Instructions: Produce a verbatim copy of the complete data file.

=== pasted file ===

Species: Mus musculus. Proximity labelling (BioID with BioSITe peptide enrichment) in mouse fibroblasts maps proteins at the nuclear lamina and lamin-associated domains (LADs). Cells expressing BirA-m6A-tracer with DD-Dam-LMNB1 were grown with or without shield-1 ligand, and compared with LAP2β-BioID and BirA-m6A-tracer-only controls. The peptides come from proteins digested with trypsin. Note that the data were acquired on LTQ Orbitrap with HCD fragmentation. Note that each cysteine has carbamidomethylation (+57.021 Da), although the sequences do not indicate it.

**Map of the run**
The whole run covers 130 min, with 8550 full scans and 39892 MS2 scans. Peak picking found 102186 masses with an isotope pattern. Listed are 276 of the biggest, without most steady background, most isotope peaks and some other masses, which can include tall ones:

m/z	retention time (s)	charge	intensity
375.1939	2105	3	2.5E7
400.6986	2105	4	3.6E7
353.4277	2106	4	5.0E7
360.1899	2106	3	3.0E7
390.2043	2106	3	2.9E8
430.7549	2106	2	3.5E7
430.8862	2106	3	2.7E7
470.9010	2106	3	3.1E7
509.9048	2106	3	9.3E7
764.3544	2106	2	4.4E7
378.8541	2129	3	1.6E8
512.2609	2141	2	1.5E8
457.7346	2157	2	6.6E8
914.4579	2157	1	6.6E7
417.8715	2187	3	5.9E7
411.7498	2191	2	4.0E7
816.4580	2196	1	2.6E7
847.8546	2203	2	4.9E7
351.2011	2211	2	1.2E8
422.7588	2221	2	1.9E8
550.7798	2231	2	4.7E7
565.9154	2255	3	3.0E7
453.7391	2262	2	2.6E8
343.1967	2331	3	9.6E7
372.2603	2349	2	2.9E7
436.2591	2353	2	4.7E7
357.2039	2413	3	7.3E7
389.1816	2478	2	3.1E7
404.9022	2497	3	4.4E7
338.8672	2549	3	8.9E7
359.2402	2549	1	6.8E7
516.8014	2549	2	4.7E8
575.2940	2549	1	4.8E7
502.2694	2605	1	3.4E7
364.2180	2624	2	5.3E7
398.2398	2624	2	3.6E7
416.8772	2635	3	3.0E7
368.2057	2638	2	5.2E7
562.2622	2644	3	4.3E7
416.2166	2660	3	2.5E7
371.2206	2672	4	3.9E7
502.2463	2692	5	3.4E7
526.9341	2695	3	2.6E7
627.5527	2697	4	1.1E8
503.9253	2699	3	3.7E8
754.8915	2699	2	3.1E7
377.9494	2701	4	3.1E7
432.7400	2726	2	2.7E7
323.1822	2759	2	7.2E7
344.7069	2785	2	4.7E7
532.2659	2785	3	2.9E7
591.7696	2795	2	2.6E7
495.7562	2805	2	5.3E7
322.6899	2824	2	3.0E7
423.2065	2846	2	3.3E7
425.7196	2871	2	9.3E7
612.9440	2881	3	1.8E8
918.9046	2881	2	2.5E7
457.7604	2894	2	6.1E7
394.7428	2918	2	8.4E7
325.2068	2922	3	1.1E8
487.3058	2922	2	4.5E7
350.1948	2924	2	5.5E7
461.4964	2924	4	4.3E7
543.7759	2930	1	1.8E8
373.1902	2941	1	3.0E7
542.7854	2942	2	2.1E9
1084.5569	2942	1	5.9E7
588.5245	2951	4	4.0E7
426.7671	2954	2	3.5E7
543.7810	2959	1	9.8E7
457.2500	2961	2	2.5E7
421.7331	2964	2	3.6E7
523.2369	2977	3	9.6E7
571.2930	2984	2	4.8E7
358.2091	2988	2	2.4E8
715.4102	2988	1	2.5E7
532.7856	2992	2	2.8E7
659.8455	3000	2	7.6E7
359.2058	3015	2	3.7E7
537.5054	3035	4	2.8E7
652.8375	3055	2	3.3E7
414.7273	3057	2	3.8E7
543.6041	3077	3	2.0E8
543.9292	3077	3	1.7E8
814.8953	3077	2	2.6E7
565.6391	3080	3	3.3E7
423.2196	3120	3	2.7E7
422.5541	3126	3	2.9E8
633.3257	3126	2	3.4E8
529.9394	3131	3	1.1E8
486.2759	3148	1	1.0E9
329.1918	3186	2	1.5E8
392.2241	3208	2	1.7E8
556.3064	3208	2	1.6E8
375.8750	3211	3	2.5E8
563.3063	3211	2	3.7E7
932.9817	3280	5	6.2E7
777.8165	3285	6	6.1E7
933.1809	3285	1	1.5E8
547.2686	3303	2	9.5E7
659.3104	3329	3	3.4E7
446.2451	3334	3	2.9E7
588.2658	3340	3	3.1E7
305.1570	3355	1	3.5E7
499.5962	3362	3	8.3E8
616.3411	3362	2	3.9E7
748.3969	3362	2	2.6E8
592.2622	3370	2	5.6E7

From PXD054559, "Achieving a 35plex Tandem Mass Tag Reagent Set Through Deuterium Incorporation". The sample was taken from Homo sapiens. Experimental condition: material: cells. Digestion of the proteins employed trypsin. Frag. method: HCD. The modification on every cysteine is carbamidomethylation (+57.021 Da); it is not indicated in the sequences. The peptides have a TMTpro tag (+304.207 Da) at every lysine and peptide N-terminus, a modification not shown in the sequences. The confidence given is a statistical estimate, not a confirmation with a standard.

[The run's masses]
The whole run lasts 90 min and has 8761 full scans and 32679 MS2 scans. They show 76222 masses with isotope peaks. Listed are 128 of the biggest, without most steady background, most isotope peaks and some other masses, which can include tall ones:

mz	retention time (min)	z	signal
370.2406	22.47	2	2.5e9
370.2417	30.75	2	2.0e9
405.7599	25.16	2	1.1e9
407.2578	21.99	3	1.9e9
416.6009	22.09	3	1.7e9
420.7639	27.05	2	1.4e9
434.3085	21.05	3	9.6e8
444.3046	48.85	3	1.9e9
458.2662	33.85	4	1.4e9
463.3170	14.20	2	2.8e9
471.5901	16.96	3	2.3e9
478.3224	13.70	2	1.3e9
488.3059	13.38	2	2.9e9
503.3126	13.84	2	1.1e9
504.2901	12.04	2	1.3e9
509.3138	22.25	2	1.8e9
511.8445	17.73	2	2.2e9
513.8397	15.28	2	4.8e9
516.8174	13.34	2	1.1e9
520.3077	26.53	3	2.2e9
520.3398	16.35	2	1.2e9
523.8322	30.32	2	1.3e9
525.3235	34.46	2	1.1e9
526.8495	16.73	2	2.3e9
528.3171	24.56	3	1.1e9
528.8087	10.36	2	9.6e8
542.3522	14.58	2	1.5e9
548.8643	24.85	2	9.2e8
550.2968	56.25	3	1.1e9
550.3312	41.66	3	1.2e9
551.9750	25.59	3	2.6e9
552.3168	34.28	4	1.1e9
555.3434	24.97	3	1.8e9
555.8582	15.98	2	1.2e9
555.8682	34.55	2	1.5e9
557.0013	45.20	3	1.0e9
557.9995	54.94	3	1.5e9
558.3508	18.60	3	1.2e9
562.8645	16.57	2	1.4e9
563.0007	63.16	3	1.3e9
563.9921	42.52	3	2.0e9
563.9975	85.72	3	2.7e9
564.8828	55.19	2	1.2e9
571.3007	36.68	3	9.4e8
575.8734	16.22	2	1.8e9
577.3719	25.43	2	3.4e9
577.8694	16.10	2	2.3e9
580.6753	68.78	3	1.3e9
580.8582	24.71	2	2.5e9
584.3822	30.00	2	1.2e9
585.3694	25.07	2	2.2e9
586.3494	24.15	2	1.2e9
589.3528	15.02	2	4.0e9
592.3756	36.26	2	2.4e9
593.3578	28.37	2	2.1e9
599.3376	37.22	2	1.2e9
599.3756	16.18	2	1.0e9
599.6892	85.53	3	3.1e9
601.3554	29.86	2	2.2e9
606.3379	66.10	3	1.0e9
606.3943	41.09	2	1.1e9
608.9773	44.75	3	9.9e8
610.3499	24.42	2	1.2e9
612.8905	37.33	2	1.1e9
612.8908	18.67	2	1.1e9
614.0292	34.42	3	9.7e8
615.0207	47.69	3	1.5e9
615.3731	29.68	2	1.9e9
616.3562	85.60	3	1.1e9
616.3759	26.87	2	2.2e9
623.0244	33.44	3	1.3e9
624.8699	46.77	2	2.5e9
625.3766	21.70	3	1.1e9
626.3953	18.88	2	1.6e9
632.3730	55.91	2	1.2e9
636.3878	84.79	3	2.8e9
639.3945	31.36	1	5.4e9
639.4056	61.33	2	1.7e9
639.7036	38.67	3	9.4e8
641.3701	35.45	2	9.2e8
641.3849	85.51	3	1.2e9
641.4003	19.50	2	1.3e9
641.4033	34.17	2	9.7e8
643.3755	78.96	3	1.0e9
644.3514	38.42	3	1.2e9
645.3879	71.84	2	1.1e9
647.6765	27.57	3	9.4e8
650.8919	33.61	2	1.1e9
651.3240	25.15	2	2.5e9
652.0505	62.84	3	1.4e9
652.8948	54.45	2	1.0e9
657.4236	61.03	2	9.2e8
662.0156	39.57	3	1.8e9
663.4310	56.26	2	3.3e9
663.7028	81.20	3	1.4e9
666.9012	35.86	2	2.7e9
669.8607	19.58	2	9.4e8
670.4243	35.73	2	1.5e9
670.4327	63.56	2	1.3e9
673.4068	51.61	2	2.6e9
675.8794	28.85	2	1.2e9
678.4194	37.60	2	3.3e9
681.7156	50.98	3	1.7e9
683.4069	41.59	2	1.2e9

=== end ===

Species: Mus musculus. Proximity labelling (BioID with BioSITe peptide enrichment) in mouse fibroblasts maps proteins at the nuclear lamina and lamin-associated domains (LADs). Cells expressing BirA-m6A-tracer with DD-Dam-LMNB1 were grown with or without shield-1 ligand, and compared with LAP2β-BioID and BirA-m6A-tracer-only controls. The peptides come from proteins digested with trypsin. Note that the data were acquired on LTQ Orbitrap with HCD fragmentation. Note that each cysteine has carbamidomethylation (+57.021 Da), although the sequences do not indicate it.

**Map of the run**
The whole run covers 130 min, with 8550 full scans and 39892 MS2 scans. Peak picking found 102186 masses with an isotope pattern. Listed are 276 of the biggest, without most steady background, most isotope peaks and some other masses, which can include tall ones:

m/z	retention time (s)	charge	intensity
375.1939	2105	3	2.5E7
400.6986	2105	4	3.6E7
353.4277	2106	4	5.0E7
360.1899	2106	3	3.0E7
390.2043	2106	3	2.9E8
430.7549	2106	2	3.5E7
430.8862	2106	3	2.7E7
470.9010	2106	3	3.1E7
509.9048	2106	3	9.3E7
764.3544	2106	2	4.4E7
378.8541	2129	3	1.6E8
512.2609	2141	2	1.5E8
457.7346	2157	2	6.6E8
914.4579	2157	1	6.6E7
417.8715	2187	3	5.9E7
411.7498	2191	2	4.0E7
816.4580	2196	1	2.6E7
847.8546	2203	2	4.9E7
351.2011	2211	2	1.2E8
422.7588	2221	2	1.9E8
550.7798	2231	2	4.7E7
565.9154	2255	3	3.0E7
453.7391	2262	2	2.6E8
343.1967	2331	3	9.6E7
372.2603	2349	2	2.9E7
436.2591	2353	2	4.7E7
357.2039	2413	3	7.3E7
389.1816	2478	2	3.1E7
404.9022	2497	3	4.4E7
338.8672	2549	3	8.9E7
359.2402	2549	1	6.8E7
516.8014	2549	2	4.7E8
575.2940	2549	1	4.8E7
502.2694	2605	1	3.4E7
364.2180	2624	2	5.3E7
398.2398	2624	2	3.6E7
416.8772	2635	3	3.0E7
368.2057	2638	2	5.2E7
562.2622	2644	3	4.3E7
416.2166	2660	3	2.5E7
371.2206	2672	4	3.9E7
502.2463	2692	5	3.4E7
526.9341	2695	3	2.6E7
627.5527	2697	4	1.1E8
503.9253	2699	3	3.7E8
754.8915	2699	2	3.1E7
377.9494	2701	4	3.1E7
432.7400	2726	2	2.7E7
323.1822	2759	2	7.2E7
344.7069	2785	2	4.7E7
532.2659	2785	3	2.9E7
591.7696	2795	2	2.6E7
495.7562	2805	2	5.3E7
322.6899	2824	2	3.0E7
423.2065	2846	2	3.3E7
425.7196	2871	2	9.3E7
612.9440	2881	3	1.8E8
918.9046	2881	2	2.5E7
457.7604	2894	2	6.1E7
394.7428	2918	2	8.4E7
325.2068	2922	3	1.1E8
487.3058	2922	2	4.5E7
350.1948	2924	2	5.5E7
461.4964	2924	4	4.3E7
543.7759	2930	1	1.8E8
373.1902	2941	1	3.0E7
542.7854	2942	2	2.1E9
1084.5569	2942	1	5.9E7
588.5245	2951	4	4.0E7
426.7671	2954	2	3.5E7
543.7810	2959	1	9.8E7
457.2500	2961	2	2.5E7
421.7331	2964	2	3.6E7
523.2369	2977	3	9.6E7
571.2930	2984	2	4.8E7
358.2091	2988	2	2.4E8
715.4102	2988	1	2.5E7
532.7856	2992	2	2.8E7
659.8455	3000	2	7.6E7
359.2058	3015	2	3.7E7
537.5054	3035	4	2.8E7
652.8375	3055	2	3.3E7
414.7273	3057	2	3.8E7
543.6041	3077	3	2.0E8
543.9292	3077	3	1.7E8
814.8953	3077	2	2.6E7
565.6391	3080	3	3.3E7
423.2196	3120	3	2.7E7
422.5541	3126	3	2.9E8
633.3257	3126	2	3.4E8
529.9394	3131	3	1.1E8
486.2759	3148	1	1.0E9
329.1918	3186	2	1.5E8
392.2241	3208	2	1.7E8
556.3064	3208	2	1.6E8
375.8750	3211	3	2.5E8
563.3063	3211	2	3.7E7
932.9817	3280	5	6.2E7
777.8165	3285	6	6.1E7
933.1809	3285	1	1.5E8
547.2686	3303	2	9.5E7
659.3104	3329	3	3.4E7
446.2451	3334	3	2.9E7
588.2658	3340	3	3.1E7
305.1570	3355	1	3.5E7
499.5962	3362	3	8.3E8
616.3411	3362	2	3.9E7
748.3969	3362	2	2.6E8
592.2622	3370	2	5.6E7

From PXD054559, "Achieving a 35plex Tandem Mass Tag Reagent Set Through Deuterium Incorporation". The sample was taken from Homo sapiens. Experimental condition: material: cells. Digestion of the proteins employed trypsin. Frag. method: HCD. The modification on every cysteine is carbamidomethylation (+57.021 Da); it is not indicated in the sequences. The peptides have a TMTpro tag (+304.207 Da) at every lysine and peptide N-terminus, a modification not shown in the sequences. The confidence given is a statistical estimate, not a confirmation with a standard.

[The run's masses]
The whole run lasts 90 min and has 8761 full scans and 32679 MS2 scans. They show 76222 masses with isotope peaks. Listed are 128 of the biggest, without most steady background, most isotope peaks and some other masses, which can include tall ones:

mz	retention time (min)	z	signal
370.2406	22.47	2	2.5e9
370.2417	30.75	2	2.0e9
405.7599	25.16	2	1.1e9
407.2578	21.99	3	1.9e9
416.6009	22.09	3	1.7e9
420.7639	27.05	2	1.4e9
434.3085	21.05	3	9.6e8
444.3046	48.85	3	1.9e9
458.2662	33.85	4	1.4e9
463.3170	14.20	2	2.8e9
471.5901	16.96	3	2.3e9
478.3224	13.70	2	1.3e9
488.3059	13.38	2	2.9e9
503.3126	13.84	2	1.1e9
504.2901	12.04	2	1.3e9
509.3138	22.25	2	1.8e9
511.8445	17.73	2	2.2e9
513.8397	15.28	2	4.8e9
516.8174	13.34	2	1.1e9
520.3077	26.53	3	2.2e9
520.3398	16.35	2	1.2e9
523.8322	30.32	2	1.3e9
525.3235	34.46	2	1.1e9
526.8495	16.73	2	2.3e9
528.3171	24.56	3	1.1e9
528.8087	10.36	2	9.6e8
542.3522	14.58	2	1.5e9
548.8643	24.85	2	9.2e8
550.2968	56.25	3	1.1e9
550.3312	41.66	3	1.2e9
551.9750	25.59	3	2.6e9
552.3168	34.28	4	1.1e9
555.3434	24.97	3	1.8e9
555.8582	15.98	2	1.2e9
555.8682	34.55	2	1.5e9
557.0013	45.20	3	1.0e9
557.9995	54.94	3	1.5e9
558.3508	18.60	3	1.2e9
562.8645	16.57	2	1.4e9
563.0007	63.16	3	1.3e9
563.9921	42.52	3	2.0e9
563.9975	85.72	3	2.7e9
564.8828	55.19	2	1.2e9
571.3007	36.68	3	9.4e8
575.8734	16.22	2	1.8e9
577.3719	25.43	2	3.4e9
577.8694	16.10	2	2.3e9
580.6753	68.78	3	1.3e9
580.8582	24.71	2	2.5e9
584.3822	30.00	2	1.2e9
585.3694	25.07	2	2.2e9
586.3494	24.15	2	1.2e9
589.3528	15.02	2	4.0e9
592.3756	36.26	2	2.4e9
593.3578	28.37	2	2.1e9
599.3376	37.22	2	1.2e9
599.3756	16.18	2	1.0e9
599.6892	85.53	3	3.1e9
601.3554	29.86	2	2.2e9
606.3379	66.10	3	1.0e9
606.3943	41.09	2	1.1e9
608.9773	44.75	3	9.9e8
610.3499	24.42	2	1.2e9
612.8905	37.33	2	1.1e9
612.8908	18.67	2	1.1e9
614.0292	34.42	3	9.7e8
615.0207	47.69	3	1.5e9
615.3731	29.68	2	1.9e9
616.3562	85.60	3	1.1e9
616.3759	26.87	2	2.2e9
623.0244	33.44	3	1.3e9
624.8699	46.77	2	2.5e9
625.3766	21.70	3	1.1e9
626.3953	18.88	2	1.6e9
632.3730	55.91	2	1.2e9
636.3878	84.79	3	2.8e9
639.3945	31.36	1	5.4e9
639.4056	61.33	2	1.7e9
639.7036	38.67	3	9.4e8
641.3701	35.45	2	9.2e8
641.3849	85.51	3	1.2e9
641.4003	19.50	2	1.3e9
641.4033	34.17	2	9.7e8
643.3755	78.96	3	1.0e9
644.3514	38.42	3	1.2e9
645.3879	71.84	2	1.1e9
647.6765	27.57	3	9.4e8
650.8919	33.61	2	1.1e9
651.3240	25.15	2	2.5e9
652.0505	62.84	3	1.4e9
652.8948	54.45	2	1.0e9
657.4236	61.03	2	9.2e8
662.0156	39.57	3	1.8e9
663.4310	56.26	2	3.3e9
663.7028	81.20	3	1.4e9
666.9012	35.86	2	2.7e9
669.8607	19.58	2	9.4e8
670.4243	35.73	2	1.5e9
670.4327	63.56	2	1.3e9
673.4068	51.61	2	2.6e9
675.8794	28.85	2	1.2e9
678.4194	37.60	2	3.3e9
681.7156	50.98	3	1.7e9
683.4069	41.59	2	1.2e9